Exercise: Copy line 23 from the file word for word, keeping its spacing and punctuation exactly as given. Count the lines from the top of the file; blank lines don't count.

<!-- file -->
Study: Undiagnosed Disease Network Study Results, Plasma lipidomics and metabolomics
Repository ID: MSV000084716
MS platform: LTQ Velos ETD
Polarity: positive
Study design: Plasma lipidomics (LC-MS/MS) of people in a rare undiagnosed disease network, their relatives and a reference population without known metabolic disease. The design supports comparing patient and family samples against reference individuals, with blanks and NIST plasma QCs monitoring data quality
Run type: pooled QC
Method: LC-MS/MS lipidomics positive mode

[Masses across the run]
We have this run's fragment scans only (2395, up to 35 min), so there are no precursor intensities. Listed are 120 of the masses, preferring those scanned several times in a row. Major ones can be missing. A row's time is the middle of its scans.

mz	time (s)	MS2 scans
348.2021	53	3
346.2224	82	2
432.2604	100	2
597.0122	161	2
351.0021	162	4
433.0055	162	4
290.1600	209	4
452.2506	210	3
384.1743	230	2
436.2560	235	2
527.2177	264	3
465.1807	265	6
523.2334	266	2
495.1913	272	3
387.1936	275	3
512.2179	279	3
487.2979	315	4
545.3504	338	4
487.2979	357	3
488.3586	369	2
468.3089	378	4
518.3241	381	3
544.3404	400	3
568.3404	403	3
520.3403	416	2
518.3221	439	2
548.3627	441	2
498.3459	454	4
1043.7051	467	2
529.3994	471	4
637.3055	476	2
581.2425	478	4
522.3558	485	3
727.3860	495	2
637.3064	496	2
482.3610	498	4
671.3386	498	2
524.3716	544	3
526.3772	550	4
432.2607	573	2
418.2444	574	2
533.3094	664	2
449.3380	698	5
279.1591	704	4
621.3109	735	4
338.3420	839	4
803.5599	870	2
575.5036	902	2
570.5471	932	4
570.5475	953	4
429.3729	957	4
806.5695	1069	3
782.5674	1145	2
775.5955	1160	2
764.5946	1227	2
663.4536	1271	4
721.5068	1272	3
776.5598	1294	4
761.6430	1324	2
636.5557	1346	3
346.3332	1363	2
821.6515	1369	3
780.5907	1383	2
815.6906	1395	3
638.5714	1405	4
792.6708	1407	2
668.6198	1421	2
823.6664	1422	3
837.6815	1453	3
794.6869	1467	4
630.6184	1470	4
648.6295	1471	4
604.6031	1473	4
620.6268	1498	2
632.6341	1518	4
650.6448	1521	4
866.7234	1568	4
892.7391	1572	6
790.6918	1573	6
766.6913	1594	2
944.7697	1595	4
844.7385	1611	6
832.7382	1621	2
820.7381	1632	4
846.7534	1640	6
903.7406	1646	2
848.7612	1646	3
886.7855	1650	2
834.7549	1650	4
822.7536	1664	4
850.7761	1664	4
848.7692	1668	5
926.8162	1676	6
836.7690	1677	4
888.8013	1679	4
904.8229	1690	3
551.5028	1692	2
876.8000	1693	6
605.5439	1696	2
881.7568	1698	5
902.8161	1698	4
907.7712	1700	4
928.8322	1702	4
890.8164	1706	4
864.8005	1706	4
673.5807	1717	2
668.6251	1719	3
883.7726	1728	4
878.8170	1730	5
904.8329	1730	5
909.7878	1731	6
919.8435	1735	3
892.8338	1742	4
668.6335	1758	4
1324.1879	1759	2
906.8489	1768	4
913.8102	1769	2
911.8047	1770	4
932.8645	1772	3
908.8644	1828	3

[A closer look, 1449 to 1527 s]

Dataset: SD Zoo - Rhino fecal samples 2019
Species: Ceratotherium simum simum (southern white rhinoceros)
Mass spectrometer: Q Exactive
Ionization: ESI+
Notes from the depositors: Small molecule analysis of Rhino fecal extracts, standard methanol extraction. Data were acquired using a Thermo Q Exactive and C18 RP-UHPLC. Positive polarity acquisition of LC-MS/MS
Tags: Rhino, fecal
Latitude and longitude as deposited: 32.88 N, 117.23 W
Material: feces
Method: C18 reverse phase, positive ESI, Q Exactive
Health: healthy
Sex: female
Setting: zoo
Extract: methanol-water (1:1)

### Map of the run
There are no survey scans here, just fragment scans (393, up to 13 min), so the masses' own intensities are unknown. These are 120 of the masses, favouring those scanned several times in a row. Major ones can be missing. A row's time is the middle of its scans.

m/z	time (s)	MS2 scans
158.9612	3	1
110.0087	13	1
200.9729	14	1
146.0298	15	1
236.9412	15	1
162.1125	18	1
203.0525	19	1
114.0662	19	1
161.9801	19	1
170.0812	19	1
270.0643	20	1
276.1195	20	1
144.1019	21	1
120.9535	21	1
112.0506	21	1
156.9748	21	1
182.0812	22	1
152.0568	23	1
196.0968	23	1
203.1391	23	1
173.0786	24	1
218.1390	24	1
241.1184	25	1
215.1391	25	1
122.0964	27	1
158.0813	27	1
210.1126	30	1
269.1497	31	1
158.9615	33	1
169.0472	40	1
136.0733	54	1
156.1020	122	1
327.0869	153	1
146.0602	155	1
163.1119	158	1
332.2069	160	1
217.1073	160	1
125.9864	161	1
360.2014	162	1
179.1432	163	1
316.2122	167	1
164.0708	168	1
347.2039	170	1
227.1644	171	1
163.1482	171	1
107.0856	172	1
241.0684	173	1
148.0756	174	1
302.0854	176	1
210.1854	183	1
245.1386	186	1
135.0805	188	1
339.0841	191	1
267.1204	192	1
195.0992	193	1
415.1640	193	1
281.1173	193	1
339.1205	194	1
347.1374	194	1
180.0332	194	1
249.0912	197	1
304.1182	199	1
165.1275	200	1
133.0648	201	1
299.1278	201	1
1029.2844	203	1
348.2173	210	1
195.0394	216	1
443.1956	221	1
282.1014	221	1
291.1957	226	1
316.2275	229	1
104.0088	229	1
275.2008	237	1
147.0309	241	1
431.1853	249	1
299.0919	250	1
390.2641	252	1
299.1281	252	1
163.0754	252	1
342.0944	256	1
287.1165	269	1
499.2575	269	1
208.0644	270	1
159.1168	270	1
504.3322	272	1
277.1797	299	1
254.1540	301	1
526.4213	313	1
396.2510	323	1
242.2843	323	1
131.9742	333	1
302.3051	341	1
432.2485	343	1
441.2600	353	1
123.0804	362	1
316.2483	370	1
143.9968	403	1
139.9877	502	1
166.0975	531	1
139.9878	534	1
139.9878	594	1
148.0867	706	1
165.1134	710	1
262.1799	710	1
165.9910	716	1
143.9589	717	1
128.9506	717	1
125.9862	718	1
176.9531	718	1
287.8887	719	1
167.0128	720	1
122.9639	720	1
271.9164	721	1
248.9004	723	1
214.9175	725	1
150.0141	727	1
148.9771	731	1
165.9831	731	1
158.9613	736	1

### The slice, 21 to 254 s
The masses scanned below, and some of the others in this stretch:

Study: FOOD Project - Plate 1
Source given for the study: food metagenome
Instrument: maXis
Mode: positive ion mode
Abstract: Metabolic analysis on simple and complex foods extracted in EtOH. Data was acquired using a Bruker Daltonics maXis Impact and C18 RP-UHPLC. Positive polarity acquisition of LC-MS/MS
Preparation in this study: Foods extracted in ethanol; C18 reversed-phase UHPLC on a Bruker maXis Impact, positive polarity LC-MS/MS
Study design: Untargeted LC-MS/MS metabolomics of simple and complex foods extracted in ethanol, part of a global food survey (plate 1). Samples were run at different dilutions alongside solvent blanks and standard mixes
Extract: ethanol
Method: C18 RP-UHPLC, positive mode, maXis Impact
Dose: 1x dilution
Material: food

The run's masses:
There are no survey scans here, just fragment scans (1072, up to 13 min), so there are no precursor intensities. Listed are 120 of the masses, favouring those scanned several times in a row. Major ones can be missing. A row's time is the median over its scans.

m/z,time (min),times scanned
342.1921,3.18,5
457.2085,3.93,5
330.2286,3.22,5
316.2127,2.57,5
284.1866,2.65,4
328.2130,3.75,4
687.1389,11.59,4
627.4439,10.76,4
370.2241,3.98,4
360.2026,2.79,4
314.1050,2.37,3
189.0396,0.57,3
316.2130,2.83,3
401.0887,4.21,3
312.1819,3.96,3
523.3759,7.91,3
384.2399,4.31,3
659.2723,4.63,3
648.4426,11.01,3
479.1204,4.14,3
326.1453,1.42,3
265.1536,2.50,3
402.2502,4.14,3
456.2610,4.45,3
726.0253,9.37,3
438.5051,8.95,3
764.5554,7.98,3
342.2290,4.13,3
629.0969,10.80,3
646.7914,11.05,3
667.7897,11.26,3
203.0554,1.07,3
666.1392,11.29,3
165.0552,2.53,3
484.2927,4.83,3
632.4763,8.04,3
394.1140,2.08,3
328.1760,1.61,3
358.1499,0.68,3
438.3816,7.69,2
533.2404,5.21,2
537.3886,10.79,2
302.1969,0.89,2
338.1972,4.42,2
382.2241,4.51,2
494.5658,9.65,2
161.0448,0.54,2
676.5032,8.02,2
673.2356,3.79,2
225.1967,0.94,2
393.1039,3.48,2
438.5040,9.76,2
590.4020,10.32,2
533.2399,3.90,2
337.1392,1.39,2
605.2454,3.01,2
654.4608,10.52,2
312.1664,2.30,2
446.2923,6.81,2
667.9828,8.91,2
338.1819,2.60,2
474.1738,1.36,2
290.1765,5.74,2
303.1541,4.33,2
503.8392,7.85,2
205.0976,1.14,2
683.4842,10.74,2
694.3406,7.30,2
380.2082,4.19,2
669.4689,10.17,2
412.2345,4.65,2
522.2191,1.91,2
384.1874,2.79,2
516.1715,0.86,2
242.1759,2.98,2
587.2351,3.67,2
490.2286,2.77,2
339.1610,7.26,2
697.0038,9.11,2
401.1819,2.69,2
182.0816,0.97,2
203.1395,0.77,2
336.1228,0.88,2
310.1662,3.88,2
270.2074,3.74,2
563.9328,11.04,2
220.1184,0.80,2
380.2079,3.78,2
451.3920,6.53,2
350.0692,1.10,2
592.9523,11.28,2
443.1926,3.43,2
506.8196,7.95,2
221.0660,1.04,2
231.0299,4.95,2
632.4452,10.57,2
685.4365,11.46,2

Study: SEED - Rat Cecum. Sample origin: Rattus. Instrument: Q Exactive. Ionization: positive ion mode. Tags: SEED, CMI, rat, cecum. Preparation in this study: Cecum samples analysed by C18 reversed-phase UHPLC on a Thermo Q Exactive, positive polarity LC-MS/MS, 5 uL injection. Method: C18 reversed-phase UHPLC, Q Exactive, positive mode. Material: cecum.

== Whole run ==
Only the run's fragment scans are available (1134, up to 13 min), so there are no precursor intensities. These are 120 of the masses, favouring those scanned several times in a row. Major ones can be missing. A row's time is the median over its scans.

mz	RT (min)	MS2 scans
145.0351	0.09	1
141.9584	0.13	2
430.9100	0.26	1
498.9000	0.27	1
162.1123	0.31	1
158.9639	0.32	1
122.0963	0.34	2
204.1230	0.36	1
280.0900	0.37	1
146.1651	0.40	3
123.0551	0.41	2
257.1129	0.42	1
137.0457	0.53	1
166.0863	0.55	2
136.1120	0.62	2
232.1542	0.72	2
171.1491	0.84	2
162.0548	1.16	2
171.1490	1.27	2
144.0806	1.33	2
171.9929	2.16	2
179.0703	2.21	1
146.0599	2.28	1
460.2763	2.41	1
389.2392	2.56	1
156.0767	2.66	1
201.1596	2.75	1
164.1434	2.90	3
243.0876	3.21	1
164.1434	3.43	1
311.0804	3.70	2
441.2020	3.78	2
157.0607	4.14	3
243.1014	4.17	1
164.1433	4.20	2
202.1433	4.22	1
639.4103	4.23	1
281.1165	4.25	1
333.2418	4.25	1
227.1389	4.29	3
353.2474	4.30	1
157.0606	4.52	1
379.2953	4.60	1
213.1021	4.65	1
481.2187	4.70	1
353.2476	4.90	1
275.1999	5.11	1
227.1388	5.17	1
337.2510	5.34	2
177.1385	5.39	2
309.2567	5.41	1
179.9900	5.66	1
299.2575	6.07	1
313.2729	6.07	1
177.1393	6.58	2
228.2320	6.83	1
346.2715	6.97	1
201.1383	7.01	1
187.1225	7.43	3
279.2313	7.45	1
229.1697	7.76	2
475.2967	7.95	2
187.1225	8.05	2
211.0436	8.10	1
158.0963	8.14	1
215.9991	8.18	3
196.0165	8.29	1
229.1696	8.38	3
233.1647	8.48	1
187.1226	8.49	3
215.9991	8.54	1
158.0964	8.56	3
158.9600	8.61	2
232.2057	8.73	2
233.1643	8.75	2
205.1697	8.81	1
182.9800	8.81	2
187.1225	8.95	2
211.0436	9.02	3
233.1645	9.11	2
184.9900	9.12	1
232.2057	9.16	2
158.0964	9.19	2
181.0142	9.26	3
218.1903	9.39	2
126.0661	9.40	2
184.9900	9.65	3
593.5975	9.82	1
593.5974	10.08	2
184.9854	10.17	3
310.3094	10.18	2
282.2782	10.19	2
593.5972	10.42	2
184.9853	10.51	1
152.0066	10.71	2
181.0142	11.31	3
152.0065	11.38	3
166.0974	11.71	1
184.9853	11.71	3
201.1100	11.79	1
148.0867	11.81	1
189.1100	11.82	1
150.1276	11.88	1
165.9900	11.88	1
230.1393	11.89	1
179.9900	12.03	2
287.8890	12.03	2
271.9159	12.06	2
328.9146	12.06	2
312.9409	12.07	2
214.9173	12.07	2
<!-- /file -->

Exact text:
523.2334	266	2